Broward County

Black Marjory Stoneman Douglas students want the movement to include their voices too

Kai Koerber, 17, speaks about his experience as a black student at Marjory Stoneman Douglas High School in the wake of the school shooting in February.
Kai Koerber, 17, speaks about his experience as a black student at Marjory Stoneman Douglas High School in the wake of the school shooting in February. WLRN

Eleven percent of Marjory Stoneman Douglas High School’s 3,000 students are black, but you wouldn’t know it from the media coverage of the school’s horrific mass shooting in February or the gun control movement that sprung up in the aftermath.

Black students gathered in Parkland Wednesday said they felt overlooked and underrepresented by both the media and their peers leading the charge for more gun control. And some of the solutions meant to keep them safer in the wake of a gunman slaughtering 17 of their classmates leave them feeling more afraid than before.

Kai Koerber, a 17-year-old Marjory Stoneman Douglas student, returned to school after the shooting to see his slain classmates’ empty desks turned into memorials — and a campus swarming with police officers. To him, extra cops around doesn’t mean more people to protect him; it means more chances to become a victim of police brutality.

Kai worries that police will racially profile students and treat them as “potential criminals,” particularly students of color.

“It’s bad enough we have to return with clear backpacks,” he said. “Should we also return with our hands up?”

Rev. Rosalind Osgood, a Broward County school board member, said Kai’s comments are exactly why black students’ voices need to be elevated. Without this conversation, she said, she would have never thought of that consequence of heightened police staffing.

Osgood, tapped by Debbie Wasserman-Schultz to join a state gun violence task force, said the policy created by adults won’t be effective without input from the students it’s meant to protect. She accepted Wasserman-Schultz’ invitation to the panel with the caveat that she could bring her mentee, Stoneman Douglas student Mei-Ling Ho-Shing.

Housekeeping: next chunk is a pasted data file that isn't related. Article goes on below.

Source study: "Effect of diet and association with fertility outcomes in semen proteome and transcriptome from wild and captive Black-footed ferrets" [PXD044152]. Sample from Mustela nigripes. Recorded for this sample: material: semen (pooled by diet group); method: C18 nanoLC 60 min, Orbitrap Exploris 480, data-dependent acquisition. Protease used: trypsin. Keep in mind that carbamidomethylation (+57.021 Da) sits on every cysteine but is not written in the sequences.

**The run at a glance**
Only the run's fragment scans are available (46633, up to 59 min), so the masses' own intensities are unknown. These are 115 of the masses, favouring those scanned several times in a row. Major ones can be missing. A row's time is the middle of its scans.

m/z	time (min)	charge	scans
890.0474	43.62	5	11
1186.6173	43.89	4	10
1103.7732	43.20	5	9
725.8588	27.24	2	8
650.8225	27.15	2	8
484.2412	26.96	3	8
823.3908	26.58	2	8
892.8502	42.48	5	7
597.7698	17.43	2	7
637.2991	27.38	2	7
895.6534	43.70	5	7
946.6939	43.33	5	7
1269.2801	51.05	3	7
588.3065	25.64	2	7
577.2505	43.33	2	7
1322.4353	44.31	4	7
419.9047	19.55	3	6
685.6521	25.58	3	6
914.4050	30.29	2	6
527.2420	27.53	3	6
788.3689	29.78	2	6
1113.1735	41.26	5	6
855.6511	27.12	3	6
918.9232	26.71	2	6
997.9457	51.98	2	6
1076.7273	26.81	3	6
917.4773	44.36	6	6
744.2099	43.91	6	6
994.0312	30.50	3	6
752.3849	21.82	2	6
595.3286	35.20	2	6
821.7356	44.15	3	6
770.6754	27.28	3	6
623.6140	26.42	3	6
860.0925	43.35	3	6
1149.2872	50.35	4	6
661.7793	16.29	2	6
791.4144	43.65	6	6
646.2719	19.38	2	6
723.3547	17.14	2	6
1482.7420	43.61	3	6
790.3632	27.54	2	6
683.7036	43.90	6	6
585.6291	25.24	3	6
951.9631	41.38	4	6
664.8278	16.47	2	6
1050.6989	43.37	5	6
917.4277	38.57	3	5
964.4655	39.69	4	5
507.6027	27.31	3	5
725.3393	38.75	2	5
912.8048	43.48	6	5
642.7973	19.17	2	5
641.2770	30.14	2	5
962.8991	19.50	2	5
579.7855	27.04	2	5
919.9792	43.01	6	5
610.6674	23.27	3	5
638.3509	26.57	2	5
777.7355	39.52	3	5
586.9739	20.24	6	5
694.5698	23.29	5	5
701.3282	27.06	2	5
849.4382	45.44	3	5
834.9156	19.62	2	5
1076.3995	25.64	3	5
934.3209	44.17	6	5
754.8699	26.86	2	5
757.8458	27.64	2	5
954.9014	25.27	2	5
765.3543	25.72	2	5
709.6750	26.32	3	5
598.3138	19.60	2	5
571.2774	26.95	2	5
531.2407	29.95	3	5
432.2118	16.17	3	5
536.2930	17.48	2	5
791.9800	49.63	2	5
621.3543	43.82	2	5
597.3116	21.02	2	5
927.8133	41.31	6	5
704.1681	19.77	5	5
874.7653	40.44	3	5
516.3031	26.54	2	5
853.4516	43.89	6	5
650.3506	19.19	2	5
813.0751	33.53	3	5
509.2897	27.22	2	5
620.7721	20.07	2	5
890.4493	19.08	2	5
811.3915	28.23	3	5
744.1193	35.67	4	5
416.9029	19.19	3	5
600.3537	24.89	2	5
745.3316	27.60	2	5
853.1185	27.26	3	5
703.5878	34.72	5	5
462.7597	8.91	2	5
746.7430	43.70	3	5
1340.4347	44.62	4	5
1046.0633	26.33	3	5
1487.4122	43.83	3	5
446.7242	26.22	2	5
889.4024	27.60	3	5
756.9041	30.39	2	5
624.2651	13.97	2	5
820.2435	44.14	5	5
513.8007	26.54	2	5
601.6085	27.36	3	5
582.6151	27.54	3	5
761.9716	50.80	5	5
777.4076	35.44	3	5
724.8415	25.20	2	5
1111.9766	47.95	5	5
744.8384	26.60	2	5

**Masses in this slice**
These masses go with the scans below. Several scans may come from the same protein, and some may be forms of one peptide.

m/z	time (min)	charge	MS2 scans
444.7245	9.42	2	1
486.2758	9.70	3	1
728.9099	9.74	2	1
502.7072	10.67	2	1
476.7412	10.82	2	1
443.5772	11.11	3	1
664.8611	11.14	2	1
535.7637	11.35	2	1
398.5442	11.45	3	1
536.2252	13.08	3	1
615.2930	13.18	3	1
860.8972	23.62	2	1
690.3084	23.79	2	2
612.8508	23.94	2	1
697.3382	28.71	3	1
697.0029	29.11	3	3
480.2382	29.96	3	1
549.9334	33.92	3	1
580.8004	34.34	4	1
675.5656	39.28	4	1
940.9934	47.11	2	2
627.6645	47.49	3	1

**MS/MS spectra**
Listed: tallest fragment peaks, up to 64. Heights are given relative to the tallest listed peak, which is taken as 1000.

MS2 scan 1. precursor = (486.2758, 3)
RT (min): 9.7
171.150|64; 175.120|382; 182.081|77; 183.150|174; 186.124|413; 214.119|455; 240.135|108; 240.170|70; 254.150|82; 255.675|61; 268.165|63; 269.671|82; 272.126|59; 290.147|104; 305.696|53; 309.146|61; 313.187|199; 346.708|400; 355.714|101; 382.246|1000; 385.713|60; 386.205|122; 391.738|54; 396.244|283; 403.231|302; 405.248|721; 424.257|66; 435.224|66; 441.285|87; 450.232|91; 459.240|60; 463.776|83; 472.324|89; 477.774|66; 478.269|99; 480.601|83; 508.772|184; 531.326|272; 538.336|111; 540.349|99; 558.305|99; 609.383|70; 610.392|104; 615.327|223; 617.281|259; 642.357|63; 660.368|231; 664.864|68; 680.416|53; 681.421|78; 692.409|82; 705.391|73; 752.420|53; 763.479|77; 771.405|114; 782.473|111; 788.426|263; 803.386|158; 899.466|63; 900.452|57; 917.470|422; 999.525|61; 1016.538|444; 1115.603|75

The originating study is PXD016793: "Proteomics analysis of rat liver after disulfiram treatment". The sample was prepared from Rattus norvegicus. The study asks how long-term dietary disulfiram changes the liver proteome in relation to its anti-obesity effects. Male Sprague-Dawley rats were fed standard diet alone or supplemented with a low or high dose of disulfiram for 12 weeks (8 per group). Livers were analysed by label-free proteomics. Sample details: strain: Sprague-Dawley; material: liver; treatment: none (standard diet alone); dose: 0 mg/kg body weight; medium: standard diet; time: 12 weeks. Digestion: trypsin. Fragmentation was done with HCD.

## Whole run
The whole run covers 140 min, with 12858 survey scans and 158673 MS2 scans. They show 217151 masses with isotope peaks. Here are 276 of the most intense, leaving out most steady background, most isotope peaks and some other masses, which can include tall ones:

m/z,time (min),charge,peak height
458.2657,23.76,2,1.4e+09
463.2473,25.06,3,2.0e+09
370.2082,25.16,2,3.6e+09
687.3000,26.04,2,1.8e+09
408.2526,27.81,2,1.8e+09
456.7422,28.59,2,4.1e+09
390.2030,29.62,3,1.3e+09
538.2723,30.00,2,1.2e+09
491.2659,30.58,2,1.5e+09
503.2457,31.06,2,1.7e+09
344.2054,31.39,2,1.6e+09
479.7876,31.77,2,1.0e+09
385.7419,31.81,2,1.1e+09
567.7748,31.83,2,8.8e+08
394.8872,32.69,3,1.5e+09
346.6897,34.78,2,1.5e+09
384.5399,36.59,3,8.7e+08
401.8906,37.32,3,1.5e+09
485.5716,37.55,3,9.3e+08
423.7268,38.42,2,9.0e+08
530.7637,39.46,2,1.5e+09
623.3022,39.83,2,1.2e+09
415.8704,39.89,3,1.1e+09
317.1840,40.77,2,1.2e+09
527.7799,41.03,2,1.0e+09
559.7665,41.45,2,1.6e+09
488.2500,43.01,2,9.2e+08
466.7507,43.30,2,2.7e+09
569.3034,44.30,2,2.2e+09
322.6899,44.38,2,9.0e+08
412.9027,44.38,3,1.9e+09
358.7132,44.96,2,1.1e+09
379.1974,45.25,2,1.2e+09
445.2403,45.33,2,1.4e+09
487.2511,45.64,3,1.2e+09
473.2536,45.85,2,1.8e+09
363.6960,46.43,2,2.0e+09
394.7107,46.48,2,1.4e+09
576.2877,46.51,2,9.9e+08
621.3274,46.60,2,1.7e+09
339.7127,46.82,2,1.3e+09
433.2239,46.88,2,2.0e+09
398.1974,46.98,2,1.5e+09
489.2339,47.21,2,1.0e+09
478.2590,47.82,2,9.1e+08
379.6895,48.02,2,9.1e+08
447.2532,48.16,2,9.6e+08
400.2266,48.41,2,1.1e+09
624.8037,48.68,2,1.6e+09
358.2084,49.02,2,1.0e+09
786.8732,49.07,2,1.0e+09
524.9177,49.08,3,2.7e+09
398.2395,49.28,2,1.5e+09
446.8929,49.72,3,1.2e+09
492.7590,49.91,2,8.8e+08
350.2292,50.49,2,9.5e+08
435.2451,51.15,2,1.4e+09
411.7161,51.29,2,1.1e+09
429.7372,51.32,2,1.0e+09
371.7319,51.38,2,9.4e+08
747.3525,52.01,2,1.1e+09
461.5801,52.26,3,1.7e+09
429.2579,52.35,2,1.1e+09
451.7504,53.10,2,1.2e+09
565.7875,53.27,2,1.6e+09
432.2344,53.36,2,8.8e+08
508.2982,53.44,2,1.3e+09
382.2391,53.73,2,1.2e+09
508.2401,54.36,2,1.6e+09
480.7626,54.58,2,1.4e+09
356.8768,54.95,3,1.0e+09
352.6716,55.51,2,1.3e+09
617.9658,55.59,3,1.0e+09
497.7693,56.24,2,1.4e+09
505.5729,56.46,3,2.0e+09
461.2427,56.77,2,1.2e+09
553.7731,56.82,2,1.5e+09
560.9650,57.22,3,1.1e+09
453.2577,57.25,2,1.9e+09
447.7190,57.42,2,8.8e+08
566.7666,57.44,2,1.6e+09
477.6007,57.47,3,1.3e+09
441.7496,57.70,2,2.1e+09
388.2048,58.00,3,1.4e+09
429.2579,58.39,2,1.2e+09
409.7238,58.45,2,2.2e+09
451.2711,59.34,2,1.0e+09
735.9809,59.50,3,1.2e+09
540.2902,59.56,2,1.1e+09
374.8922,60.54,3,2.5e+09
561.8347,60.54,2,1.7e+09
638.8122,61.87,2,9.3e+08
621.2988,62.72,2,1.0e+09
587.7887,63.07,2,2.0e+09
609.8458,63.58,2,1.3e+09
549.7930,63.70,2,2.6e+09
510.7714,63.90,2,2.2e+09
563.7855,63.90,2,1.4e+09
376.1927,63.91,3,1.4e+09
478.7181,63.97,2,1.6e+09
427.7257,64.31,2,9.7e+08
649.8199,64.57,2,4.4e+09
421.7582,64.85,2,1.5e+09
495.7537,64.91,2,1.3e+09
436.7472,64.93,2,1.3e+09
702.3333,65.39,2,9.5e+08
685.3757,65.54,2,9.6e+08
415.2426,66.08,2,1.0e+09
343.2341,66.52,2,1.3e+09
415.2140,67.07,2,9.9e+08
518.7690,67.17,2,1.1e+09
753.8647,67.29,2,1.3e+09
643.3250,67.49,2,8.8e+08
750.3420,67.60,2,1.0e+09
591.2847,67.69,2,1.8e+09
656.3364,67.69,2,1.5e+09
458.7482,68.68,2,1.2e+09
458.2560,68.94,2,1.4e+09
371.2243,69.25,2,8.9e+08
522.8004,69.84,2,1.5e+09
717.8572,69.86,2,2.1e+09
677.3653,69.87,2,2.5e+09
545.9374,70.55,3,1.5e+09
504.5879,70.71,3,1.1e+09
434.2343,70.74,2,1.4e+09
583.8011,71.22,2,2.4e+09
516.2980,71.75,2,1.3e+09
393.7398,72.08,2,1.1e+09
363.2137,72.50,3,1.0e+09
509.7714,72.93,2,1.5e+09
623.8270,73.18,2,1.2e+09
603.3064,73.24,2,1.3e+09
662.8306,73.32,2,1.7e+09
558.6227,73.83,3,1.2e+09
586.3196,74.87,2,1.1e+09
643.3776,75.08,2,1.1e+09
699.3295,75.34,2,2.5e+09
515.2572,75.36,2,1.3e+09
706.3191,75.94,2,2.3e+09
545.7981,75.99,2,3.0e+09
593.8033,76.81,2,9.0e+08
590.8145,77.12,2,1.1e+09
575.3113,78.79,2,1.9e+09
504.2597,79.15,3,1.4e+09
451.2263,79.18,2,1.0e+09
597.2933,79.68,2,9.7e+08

“I don’t want the minority kids to be angry and feel that they’re being ignored,” she said. “I don’t think anybody’s intentionally excluding them, but nobody’s intentionally including them either.”

Including black students in the gun violence conversation means broadening the topic from mass shootings to police-involved shootings, said Tifanny Burks, a community organizer with Black Lives Matter Alliance Broward, which helped gather the students on Wednesday.

Burks said black students told her the return to a school newly swarming with law enforcement officers was jarring, especially for a generation that grew up in the era of Trayvon Martin and Alton Sterling.

“They were shook. It felt like there was a thousand police there,” she said. “Having all those police there made their school feel like a prison.”

Now that some students have started to talk about how the assumption that more police officers means less fear doesn’t apply to then, Burks said she hopes that this jump starts a conversation about more inclusive solutions.

“Is the solution to less gun violence more guns, just with police officers’ names on them?” she said. “We have to have that conversation.”

Ke’Shon Newman’s brother was shot nine times on Chicago’s South Side, where gun violence is a daily threat. Now, Ke’Shon is heading to Washington to march with high school students from Parkland, Fla.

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